Look out above: 2018 could be one for the books for truckload rates, analyst says
First salvo to be fired in upcoming bidding season, Hartford says.
Truckload contract rate increases "could break records" in 2018, and are likely to remain strong for the next two years after that, a transport analyst said today.
Benjamin J. Hartford, analyst for investment firm Robert W. Baird & Co. Inc., said contract rates could easily rise 5 percent over 2017 levels, and could approach, if not surpass, double-digit increases on some lanes. Speaking at the SMC3 annual winter meeting in Atlanta, Hartford noted that spot, or non-contract, rates, which generally lead contract rates by 6 to 9 months, have escalated dramatically through most of 2017 after bottoming early in the year. In the week ending Jan. 13, spot rates for dry van freight—the most commonly utilized type of truck trailer—rose to $2.28 a mile, 17 cents above year-end 2017 levels, which were already the highest in three and a half years, according to figures from consultancy DAT Solutions LLC, which tracks spot-market activity.
Hartford said that 2005 and 2010 were the last two years when rates saw dramatic firming. In 2005, the industry coped with a driver shortage and strong demand from a surge in residential housing, the latter of which turned out to be unsustainable. The 2010 increases came on the heels of the first full year of recovery after the Great Recession in 2007-09, which had been precipitated by the bursting of the residential and retail real estate bubbles.
Hartford forecast strong economic growth through all of 2018, which will bring the demand for freight services that folks in the industry had hoped for, and at the same time had feared. Capacity is already tight due to a shortage of qualified drivers and the transition to electronic logs, which are expected to reduce driver productivity by ending the practice of drivers clocking more miles than allowed by law. In addition, carriers are being forced to pay significantly higher wages to attract and retain drivers, and will seek to recoup those costs by asking for higher freight rates.
The first sign of this will be in the upcoming semi-annual contract bid cycle, which starts in March and runs through May, he said. The one factor that could spell relief on the roads would be an improvement in the rail portion of intermodal service, which Hartford said deteriorated in 2017. Tighter rail capacity could spell even higher rates across both modes, though, especially if a shortage of intermodal boxes that presented itself in 2017 persists into 2018.
The current year may be the peak of rate elevation, although 2019 and 2020 look strong as well, Hartford said. Although the pace of rate increases will decelerate as time passes, it won't contract quickly, he said.
Hartford's bullish outlook on the economy was echoed by Donald Ratajczak, the noted economist, who predicted at the SMC3 conference that U.S. Gross Domestic Product will rise more than 3.1 percent, U.S. industrial production will rise by 4 percent, and world economic growth should increase by 3.9 percent. The global economy is in a synchronized recovery, and there is little to impede it for the balance of the year, Ratajczak said.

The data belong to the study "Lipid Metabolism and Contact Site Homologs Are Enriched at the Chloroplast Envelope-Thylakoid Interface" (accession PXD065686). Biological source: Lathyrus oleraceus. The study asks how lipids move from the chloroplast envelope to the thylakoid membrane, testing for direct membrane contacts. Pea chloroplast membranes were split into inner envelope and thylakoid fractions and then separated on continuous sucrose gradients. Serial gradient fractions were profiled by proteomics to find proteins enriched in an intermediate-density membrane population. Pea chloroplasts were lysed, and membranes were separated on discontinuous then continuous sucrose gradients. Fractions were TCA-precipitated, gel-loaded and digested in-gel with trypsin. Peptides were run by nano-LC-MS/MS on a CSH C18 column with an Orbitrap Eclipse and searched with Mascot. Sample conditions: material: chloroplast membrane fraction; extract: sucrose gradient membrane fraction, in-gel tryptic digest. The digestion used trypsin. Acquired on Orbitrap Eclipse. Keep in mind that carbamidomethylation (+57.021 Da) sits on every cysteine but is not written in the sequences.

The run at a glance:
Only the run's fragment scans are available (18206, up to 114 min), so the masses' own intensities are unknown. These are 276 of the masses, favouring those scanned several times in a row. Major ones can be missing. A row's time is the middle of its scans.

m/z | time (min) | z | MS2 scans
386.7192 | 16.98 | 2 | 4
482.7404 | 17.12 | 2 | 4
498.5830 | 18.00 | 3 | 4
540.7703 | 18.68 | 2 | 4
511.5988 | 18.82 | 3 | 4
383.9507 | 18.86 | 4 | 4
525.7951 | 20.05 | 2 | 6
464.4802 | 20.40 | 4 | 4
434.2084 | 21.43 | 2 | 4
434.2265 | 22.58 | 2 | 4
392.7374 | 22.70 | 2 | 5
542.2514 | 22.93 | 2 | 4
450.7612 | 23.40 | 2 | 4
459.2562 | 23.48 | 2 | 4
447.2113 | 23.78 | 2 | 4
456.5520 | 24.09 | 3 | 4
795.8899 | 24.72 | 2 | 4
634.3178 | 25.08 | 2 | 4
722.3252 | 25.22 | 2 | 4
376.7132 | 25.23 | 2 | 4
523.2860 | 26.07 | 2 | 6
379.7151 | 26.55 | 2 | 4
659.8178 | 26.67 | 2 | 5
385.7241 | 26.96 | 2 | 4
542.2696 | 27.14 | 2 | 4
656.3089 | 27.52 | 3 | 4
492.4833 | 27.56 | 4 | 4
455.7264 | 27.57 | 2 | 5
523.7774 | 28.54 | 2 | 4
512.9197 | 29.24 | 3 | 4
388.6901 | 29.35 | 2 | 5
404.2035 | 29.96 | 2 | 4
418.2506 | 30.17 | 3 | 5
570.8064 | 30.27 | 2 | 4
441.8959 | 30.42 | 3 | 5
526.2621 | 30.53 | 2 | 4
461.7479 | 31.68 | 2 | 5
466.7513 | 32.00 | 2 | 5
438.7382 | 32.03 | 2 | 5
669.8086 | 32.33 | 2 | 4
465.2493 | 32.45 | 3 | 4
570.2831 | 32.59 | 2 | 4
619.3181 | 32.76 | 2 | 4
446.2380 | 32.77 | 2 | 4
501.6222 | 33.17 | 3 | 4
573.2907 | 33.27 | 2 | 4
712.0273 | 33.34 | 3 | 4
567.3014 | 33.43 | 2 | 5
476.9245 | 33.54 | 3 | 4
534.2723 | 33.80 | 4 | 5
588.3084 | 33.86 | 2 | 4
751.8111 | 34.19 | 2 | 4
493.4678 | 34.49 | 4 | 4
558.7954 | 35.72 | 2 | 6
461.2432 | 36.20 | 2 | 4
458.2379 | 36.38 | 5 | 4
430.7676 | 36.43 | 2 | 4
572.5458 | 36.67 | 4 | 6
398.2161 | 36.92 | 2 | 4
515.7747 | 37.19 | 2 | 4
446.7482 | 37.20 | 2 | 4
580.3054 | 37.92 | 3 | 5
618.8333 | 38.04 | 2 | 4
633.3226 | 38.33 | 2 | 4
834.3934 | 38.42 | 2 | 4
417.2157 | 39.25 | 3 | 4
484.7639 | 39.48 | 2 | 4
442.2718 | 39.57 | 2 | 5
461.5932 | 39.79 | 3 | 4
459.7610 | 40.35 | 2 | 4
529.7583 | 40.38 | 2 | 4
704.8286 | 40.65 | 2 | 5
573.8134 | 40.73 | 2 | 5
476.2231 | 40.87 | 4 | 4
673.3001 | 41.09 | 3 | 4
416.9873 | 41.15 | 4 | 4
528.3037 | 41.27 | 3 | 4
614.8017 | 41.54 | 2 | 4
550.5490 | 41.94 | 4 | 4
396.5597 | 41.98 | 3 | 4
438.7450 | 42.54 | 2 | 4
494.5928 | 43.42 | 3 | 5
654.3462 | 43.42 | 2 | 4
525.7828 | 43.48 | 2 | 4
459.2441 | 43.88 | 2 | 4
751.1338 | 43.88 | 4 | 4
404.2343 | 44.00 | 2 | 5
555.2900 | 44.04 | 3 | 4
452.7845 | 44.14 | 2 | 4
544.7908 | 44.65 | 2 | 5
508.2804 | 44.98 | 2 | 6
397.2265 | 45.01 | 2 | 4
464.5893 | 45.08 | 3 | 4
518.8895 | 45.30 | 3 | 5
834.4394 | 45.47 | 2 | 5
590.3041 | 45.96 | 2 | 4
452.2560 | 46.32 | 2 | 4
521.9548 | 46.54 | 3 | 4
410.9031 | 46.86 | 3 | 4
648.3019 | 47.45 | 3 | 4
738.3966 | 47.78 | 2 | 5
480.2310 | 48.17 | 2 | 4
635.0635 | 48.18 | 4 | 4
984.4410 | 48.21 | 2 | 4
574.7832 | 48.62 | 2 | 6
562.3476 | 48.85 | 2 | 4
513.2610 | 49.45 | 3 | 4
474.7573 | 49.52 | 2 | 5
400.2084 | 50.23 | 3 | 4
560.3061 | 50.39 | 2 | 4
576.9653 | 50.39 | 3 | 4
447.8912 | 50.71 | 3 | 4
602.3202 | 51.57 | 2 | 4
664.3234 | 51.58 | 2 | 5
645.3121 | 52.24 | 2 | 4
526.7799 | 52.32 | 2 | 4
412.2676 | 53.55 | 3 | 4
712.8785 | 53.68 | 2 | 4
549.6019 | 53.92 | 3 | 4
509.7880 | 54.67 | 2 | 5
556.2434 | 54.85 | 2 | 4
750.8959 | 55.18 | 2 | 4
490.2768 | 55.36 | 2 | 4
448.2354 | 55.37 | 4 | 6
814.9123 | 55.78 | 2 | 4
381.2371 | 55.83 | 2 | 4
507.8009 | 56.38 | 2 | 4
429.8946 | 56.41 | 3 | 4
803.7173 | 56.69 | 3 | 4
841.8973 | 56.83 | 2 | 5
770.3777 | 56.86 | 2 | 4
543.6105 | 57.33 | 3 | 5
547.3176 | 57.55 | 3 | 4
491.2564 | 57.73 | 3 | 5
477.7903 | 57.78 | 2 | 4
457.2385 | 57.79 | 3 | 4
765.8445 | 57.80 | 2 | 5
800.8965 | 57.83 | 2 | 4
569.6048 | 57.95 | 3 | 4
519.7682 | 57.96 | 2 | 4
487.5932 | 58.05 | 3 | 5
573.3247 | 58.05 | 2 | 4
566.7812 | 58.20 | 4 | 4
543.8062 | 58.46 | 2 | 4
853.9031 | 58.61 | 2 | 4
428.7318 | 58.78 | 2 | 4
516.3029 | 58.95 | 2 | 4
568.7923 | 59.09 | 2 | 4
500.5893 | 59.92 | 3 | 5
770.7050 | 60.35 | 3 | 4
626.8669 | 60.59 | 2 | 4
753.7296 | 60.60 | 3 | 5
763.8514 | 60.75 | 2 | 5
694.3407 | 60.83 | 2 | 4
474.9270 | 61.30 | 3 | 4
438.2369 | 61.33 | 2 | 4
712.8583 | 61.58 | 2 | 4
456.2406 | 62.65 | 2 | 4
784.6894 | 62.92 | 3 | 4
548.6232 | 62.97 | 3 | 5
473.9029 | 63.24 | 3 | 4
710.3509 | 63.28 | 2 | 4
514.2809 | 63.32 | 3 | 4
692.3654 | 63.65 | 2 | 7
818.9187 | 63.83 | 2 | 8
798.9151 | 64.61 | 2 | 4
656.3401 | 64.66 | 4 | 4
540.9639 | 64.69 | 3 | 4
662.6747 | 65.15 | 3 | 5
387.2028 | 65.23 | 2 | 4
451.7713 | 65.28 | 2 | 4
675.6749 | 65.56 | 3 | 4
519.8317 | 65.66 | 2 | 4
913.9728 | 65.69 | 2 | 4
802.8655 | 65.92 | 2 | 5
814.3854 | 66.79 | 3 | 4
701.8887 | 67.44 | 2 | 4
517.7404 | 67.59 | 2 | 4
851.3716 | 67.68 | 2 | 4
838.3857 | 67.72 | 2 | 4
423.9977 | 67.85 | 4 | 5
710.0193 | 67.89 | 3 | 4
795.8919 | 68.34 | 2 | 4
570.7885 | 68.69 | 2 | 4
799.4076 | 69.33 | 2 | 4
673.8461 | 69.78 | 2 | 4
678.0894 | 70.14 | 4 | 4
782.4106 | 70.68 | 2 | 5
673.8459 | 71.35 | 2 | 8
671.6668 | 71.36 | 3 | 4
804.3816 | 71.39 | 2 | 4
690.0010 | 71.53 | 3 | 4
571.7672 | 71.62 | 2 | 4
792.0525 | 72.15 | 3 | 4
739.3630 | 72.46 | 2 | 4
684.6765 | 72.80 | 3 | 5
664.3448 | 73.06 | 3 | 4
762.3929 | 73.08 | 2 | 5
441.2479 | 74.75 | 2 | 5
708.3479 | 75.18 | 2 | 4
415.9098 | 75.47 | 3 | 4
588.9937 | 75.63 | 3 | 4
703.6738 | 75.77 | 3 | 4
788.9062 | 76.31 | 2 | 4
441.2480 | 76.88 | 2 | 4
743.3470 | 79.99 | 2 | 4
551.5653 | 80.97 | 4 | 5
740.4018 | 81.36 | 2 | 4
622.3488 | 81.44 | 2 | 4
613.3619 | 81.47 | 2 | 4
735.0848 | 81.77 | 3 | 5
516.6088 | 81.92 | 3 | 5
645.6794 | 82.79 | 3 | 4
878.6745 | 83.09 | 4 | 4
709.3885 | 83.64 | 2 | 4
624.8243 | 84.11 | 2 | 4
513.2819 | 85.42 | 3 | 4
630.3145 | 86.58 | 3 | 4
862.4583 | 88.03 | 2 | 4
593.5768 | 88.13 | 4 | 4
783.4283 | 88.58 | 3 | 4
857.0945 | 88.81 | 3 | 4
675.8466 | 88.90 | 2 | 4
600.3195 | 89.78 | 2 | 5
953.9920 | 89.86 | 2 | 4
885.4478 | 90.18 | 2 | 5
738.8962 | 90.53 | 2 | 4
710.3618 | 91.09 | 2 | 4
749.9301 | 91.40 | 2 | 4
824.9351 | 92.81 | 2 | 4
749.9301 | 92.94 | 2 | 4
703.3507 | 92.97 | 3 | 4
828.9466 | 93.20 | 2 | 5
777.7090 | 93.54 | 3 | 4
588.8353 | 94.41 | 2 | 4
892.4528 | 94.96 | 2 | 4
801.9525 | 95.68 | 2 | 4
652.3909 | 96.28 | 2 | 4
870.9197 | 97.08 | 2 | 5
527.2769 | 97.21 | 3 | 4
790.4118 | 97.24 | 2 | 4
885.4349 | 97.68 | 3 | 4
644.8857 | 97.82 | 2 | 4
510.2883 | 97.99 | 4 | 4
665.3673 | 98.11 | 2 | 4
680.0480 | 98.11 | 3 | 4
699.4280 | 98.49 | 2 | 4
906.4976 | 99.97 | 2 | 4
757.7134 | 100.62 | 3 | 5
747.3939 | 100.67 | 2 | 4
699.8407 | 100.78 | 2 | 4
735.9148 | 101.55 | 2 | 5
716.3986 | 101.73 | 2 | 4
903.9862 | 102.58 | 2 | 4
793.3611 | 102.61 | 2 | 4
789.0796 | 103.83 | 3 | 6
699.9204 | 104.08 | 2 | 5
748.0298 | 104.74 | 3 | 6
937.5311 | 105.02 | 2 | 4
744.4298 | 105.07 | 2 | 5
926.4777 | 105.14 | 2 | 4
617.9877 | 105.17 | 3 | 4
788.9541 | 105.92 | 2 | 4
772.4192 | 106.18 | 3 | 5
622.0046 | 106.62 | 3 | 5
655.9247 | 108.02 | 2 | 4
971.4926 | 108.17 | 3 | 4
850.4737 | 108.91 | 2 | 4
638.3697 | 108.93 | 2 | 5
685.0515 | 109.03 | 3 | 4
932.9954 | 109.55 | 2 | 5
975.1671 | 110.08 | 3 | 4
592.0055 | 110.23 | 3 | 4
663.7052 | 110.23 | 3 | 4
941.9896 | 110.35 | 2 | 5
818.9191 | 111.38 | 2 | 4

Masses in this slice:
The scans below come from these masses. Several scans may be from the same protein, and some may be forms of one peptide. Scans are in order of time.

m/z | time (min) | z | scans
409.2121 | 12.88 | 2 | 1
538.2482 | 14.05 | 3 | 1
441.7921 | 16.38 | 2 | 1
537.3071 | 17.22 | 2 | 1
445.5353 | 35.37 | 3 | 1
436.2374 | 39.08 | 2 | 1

The economist noted that U.S. retailers are in solid shape on the ordering front because they have reduced once-elevated inventory levels by shuttering thousands of stores—about 7,000 in 2017 alone. Retailers with large brick-and-mortar exposure have been forced to re-think their network strategies in light of the tremendous growth of e-commerce, which has led many consumers to migrate their buying patterns from physical to digital. Ratajczak noted that the problem all along was not too much product, but too many stores.
The one potential fly in Ratajczak's ointment is inflation: His "leading inflation indicators" turned positive over the past two months after trending flat to negative for months prior to that, he said. This portends accelerating inflation by around mid-year, he said.
For those looking for relief from the upward rate pressures, Hartford advised gazing beyond the next three years to the meat of the next decade. That's when a phenomenon he dubbed "Logistics 2.0" kicks in, he predicted. The next phase will be marked by mainstream adoption of powerful visibility tools and automated advancements that will change transport and logistics on virtually every front, Hartford said.
As costs get permanently reduced and efficiencies meaningfully enhanced, the trucking industry will settle in for a prolonged period of price declines, Hartford predicted.
About the Author
Executive Editor - News
Mark Solomon joined DC VELOCITY as senior editor in August 2008, and was promoted to his current position on January 1, 2015. He has spent more than 30 years in the transportation, logistics and supply chain management fields as a journalist and public relations professional. From 1989 to 1994, he worked in Washington as a reporter for the Journal of Commerce, covering the aviation and trucking industries, the Department of Transportation, Congress and the U.S. Supreme Court. Prior to that, he worked for Traffic World for seven years in a similar role. From 1994 to 2008, Mr. Solomon ran Media-Based Solutions, a public relations firm based in Atlanta. He graduated in 1978 with a B.A. in journalism from The American University in Washington, D.C.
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